When Jack was four, I noticed some lumps on his neck and the bottom of his hair line. I took him to the GP, who thought it was lymph nodes and we were swollen and we were told it was common. After another few weeks I returned, only to be told the same. To me, Jack’s seemed to be getting bigger every day but we had an upcoming appointment with a paediatrician so I decided to mention it to her.
She checked him over and ran blood tests. I always remember on my way home my phone rang so I pulled the car over and it was the paediatrician explaining that three of Jack’s bloods were low and she would need to run another blood test. I was so upset as I didn’t understand but we went back the next day and got them repeated. This time they were lower again so we had to go back on Monday to have them checked again and at that point, she sent a referral to Crumlin.
The next day I got a call from Crumlin hospital telling me there was a bed for Jack. I was in shock, it was so unexpected. My husband worked in Dublin so all our family rallied round to help with the other three kids. The youngest was only six months at the time.
I headed off on the 4-hour journey with my parents, arriving late at night. I still had no clue what was ahead of us but by lunch time the next day our world fell apart. We were told what no parent wants to be told – your child has cancer. We were heartbroken and trying to be brave so Jack didn’t get upset.
It was explained to us that he had Acute Lymphoblastic Leukaemia and that he would need three and a half years of treatment in Crumlin. We live four hours away and have three more kids at home – how were we going to do this? I can’t go back to work…it was overwhelming. But when your baby is sick you would go to the ends of the earth for them.
What was supposed to be a 10-day stay in Crumlin turned into three weeks because Jack was so ill. We were away from home and all our family and it was so hard and yet I remember feeling so sacred taking him home from Crumlin – in case I missed something or that he would get worse. I was afraid to leave his side or to take him out of the house near people.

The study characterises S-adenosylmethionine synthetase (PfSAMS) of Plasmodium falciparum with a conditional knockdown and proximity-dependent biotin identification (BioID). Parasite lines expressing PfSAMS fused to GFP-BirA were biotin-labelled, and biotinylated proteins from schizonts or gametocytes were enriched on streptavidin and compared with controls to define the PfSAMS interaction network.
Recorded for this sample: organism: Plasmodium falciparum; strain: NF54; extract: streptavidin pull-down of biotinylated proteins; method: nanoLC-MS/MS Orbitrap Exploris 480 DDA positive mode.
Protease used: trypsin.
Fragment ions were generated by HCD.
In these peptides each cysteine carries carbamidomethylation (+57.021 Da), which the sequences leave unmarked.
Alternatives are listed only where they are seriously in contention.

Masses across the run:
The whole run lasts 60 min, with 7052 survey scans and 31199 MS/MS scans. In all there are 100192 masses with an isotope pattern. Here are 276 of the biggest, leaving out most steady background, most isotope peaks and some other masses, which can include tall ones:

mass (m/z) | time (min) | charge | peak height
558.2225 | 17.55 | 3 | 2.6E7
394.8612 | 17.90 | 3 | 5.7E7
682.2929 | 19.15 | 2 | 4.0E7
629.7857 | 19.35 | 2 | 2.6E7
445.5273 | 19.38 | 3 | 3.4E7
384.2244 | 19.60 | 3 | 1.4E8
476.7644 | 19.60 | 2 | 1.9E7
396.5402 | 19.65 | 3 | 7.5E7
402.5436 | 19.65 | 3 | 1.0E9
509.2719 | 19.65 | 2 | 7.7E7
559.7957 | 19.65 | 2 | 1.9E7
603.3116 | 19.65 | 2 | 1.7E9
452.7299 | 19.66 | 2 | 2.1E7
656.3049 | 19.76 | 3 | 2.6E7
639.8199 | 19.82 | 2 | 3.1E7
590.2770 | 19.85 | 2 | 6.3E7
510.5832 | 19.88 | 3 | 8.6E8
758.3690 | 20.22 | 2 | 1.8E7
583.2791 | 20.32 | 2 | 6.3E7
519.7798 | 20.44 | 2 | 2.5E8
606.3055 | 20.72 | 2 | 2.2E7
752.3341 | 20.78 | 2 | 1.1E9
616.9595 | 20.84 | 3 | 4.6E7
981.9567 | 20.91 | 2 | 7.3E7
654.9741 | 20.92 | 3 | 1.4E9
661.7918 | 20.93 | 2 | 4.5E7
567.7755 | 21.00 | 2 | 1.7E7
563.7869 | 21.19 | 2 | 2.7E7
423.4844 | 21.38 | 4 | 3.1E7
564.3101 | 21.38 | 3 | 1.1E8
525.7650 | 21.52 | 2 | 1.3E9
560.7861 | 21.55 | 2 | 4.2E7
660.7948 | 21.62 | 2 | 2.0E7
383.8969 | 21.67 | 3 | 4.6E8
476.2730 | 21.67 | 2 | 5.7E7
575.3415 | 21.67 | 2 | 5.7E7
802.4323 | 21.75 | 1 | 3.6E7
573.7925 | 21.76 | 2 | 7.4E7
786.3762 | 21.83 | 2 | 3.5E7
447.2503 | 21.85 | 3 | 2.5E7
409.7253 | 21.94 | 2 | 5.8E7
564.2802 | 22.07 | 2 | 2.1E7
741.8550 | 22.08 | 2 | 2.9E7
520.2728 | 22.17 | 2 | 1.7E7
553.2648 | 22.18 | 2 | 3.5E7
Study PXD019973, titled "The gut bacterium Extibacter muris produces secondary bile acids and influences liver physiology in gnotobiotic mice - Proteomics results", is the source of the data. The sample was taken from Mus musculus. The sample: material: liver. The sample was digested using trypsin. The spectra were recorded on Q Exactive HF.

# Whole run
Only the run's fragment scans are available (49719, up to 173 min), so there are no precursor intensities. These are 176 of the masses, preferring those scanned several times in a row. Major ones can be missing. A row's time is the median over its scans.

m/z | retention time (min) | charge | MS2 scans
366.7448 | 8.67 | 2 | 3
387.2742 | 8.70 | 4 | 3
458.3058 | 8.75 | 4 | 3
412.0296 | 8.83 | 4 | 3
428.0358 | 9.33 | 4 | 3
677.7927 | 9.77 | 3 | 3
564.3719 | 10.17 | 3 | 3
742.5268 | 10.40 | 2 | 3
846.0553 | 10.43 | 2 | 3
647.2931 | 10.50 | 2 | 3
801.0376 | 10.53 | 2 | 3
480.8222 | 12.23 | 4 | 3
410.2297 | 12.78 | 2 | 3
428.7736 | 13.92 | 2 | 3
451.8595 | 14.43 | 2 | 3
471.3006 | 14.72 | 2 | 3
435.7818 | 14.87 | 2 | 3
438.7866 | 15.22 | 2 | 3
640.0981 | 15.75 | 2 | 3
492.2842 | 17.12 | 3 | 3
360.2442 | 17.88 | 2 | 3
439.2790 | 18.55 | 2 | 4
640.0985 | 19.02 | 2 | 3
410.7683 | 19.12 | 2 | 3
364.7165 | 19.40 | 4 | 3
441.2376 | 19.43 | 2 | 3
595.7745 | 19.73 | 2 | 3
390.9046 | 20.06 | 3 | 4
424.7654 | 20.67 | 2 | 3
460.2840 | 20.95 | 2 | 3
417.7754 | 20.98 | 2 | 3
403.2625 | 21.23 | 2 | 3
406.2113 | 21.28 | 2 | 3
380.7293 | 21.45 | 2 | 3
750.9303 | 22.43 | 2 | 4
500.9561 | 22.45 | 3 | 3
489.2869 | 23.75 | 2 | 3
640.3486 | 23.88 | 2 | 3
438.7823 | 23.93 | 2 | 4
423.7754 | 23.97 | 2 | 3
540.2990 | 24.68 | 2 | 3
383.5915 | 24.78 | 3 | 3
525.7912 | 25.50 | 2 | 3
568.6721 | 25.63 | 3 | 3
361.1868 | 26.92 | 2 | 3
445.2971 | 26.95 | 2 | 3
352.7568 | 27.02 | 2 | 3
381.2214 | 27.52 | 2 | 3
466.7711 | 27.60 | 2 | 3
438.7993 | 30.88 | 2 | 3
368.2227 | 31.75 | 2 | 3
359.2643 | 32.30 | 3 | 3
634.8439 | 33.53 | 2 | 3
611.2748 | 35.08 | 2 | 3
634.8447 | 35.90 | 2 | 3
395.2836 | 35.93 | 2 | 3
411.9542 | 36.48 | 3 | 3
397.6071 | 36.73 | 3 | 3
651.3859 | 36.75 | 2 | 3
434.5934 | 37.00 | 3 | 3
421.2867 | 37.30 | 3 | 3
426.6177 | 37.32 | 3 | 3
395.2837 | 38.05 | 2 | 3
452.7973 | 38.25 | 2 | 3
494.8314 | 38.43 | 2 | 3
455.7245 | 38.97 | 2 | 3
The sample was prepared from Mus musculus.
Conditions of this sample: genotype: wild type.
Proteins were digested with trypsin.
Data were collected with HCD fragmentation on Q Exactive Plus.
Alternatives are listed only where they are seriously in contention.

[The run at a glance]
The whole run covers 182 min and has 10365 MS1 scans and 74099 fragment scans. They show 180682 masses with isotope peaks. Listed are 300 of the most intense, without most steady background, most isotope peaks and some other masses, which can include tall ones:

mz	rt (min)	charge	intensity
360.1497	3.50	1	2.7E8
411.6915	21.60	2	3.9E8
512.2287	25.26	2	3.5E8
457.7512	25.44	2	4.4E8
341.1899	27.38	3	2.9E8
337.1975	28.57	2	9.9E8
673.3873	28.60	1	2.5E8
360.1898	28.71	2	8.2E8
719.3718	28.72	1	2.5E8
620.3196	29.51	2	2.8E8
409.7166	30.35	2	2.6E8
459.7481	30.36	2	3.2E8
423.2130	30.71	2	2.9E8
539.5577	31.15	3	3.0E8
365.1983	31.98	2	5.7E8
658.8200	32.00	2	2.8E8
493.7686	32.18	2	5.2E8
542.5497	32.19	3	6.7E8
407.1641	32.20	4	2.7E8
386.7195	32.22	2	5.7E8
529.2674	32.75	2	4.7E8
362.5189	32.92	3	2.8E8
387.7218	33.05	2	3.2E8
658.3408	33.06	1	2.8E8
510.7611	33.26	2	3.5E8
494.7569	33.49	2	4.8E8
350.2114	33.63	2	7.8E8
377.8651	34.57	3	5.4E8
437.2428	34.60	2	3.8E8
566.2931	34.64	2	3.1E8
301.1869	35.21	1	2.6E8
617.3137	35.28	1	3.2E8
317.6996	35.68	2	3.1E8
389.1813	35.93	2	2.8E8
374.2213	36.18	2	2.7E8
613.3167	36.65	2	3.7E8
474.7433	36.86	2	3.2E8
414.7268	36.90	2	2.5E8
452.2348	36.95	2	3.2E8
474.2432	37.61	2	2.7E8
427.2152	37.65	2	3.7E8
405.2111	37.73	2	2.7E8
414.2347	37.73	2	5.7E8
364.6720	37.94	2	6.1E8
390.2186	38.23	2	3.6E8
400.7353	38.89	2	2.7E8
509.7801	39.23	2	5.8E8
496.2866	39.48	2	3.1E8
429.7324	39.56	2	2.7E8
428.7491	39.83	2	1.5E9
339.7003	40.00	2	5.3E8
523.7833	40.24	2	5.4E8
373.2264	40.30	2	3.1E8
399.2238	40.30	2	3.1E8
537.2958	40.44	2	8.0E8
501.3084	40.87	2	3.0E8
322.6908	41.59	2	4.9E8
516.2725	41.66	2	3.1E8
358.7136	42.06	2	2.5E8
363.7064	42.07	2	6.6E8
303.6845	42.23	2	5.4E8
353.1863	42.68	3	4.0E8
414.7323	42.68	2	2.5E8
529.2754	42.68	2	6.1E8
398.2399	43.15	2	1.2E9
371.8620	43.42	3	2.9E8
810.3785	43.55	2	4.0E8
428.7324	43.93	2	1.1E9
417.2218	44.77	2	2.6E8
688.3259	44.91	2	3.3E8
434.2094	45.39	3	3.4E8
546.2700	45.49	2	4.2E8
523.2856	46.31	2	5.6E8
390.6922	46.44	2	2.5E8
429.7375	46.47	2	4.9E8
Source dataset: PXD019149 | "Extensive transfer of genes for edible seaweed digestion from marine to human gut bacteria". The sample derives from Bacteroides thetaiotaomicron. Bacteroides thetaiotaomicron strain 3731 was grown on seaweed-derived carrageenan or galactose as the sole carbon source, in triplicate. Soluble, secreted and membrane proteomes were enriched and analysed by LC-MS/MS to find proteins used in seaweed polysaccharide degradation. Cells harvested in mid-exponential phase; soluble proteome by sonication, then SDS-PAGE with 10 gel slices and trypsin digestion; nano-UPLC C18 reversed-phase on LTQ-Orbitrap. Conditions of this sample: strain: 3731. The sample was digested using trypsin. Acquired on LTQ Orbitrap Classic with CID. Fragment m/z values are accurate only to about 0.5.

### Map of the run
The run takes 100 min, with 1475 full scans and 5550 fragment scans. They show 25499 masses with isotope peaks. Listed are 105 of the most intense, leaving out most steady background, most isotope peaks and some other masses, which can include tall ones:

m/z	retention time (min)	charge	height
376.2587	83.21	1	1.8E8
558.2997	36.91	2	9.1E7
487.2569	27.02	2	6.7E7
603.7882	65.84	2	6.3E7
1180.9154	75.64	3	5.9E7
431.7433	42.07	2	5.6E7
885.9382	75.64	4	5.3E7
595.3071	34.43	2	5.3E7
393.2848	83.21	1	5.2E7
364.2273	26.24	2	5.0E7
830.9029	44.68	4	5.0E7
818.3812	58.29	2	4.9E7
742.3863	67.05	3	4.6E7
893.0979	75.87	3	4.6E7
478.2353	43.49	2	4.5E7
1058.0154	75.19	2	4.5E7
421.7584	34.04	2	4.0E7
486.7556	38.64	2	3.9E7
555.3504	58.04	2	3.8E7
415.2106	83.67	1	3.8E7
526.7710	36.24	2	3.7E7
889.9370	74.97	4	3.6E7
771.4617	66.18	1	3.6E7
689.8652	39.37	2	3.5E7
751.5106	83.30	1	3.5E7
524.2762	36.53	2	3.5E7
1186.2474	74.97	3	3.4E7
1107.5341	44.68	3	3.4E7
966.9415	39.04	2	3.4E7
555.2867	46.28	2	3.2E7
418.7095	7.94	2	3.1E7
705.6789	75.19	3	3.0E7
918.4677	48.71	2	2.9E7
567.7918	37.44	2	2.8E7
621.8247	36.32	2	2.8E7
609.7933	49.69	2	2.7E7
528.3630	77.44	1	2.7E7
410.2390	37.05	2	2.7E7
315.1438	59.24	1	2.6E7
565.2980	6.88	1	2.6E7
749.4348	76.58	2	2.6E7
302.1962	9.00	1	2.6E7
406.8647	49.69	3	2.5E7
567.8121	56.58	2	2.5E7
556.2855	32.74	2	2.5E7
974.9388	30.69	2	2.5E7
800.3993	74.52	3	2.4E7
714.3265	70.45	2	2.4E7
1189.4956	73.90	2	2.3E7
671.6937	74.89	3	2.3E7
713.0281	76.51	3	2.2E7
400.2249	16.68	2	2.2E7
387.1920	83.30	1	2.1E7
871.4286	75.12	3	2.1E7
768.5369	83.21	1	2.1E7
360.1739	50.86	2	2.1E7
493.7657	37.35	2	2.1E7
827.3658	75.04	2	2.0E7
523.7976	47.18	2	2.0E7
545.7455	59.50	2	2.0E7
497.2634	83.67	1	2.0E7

Jack was amazing – I suppose he was so young he didn’t understand. He was an outdoor child and when he took sick he was unable to walk without pain. We couldn’t even touch him.
I had to learn so much – a terrifying new language of chemotherapy, platelets and HB neuts, how to do chemo, bloods and dressing changes. Jack called me his nurse and I would have done anything to help him.
For the first year we traveled weekly to Crumlin and had to stay in hotels as Jack’s treatment was just a day case, but some took a few days at a time. After that it was monthly visits and if Jack was ill we had to stay in our local hospital.
The Beads of Courage Programme was so special for us as he was able to explain what each bead meant and why he got it. The string of beads got longer and longer. The play specialists were amazing too. All Jack wanted was watch his iPad but they got him to draw, play and interact again and it took the pressure of us as parents. We also had shared care with our local hospital, where Childhood Cancer Ireland funded items for the isolation rooms where we spent so, so many nights. It made life that bit easier.
Jack finished treatment in Aug 2018, having been diagnosed in April 2015.
Jack is now 11 – a happy little boy who loves football and playing with friends and always making us proud. A cancer diagnosis changes your life forever. Even when the hair has grown back, the Freddie is gone and Mr NG is out and chemo has finished, life never goes back to life before, you just learn a new normal and never take anything for granted. You appreciate life.
Jack is enjoying life and so thankful he does not remember most of the really hard times. But as parents, we will never forget.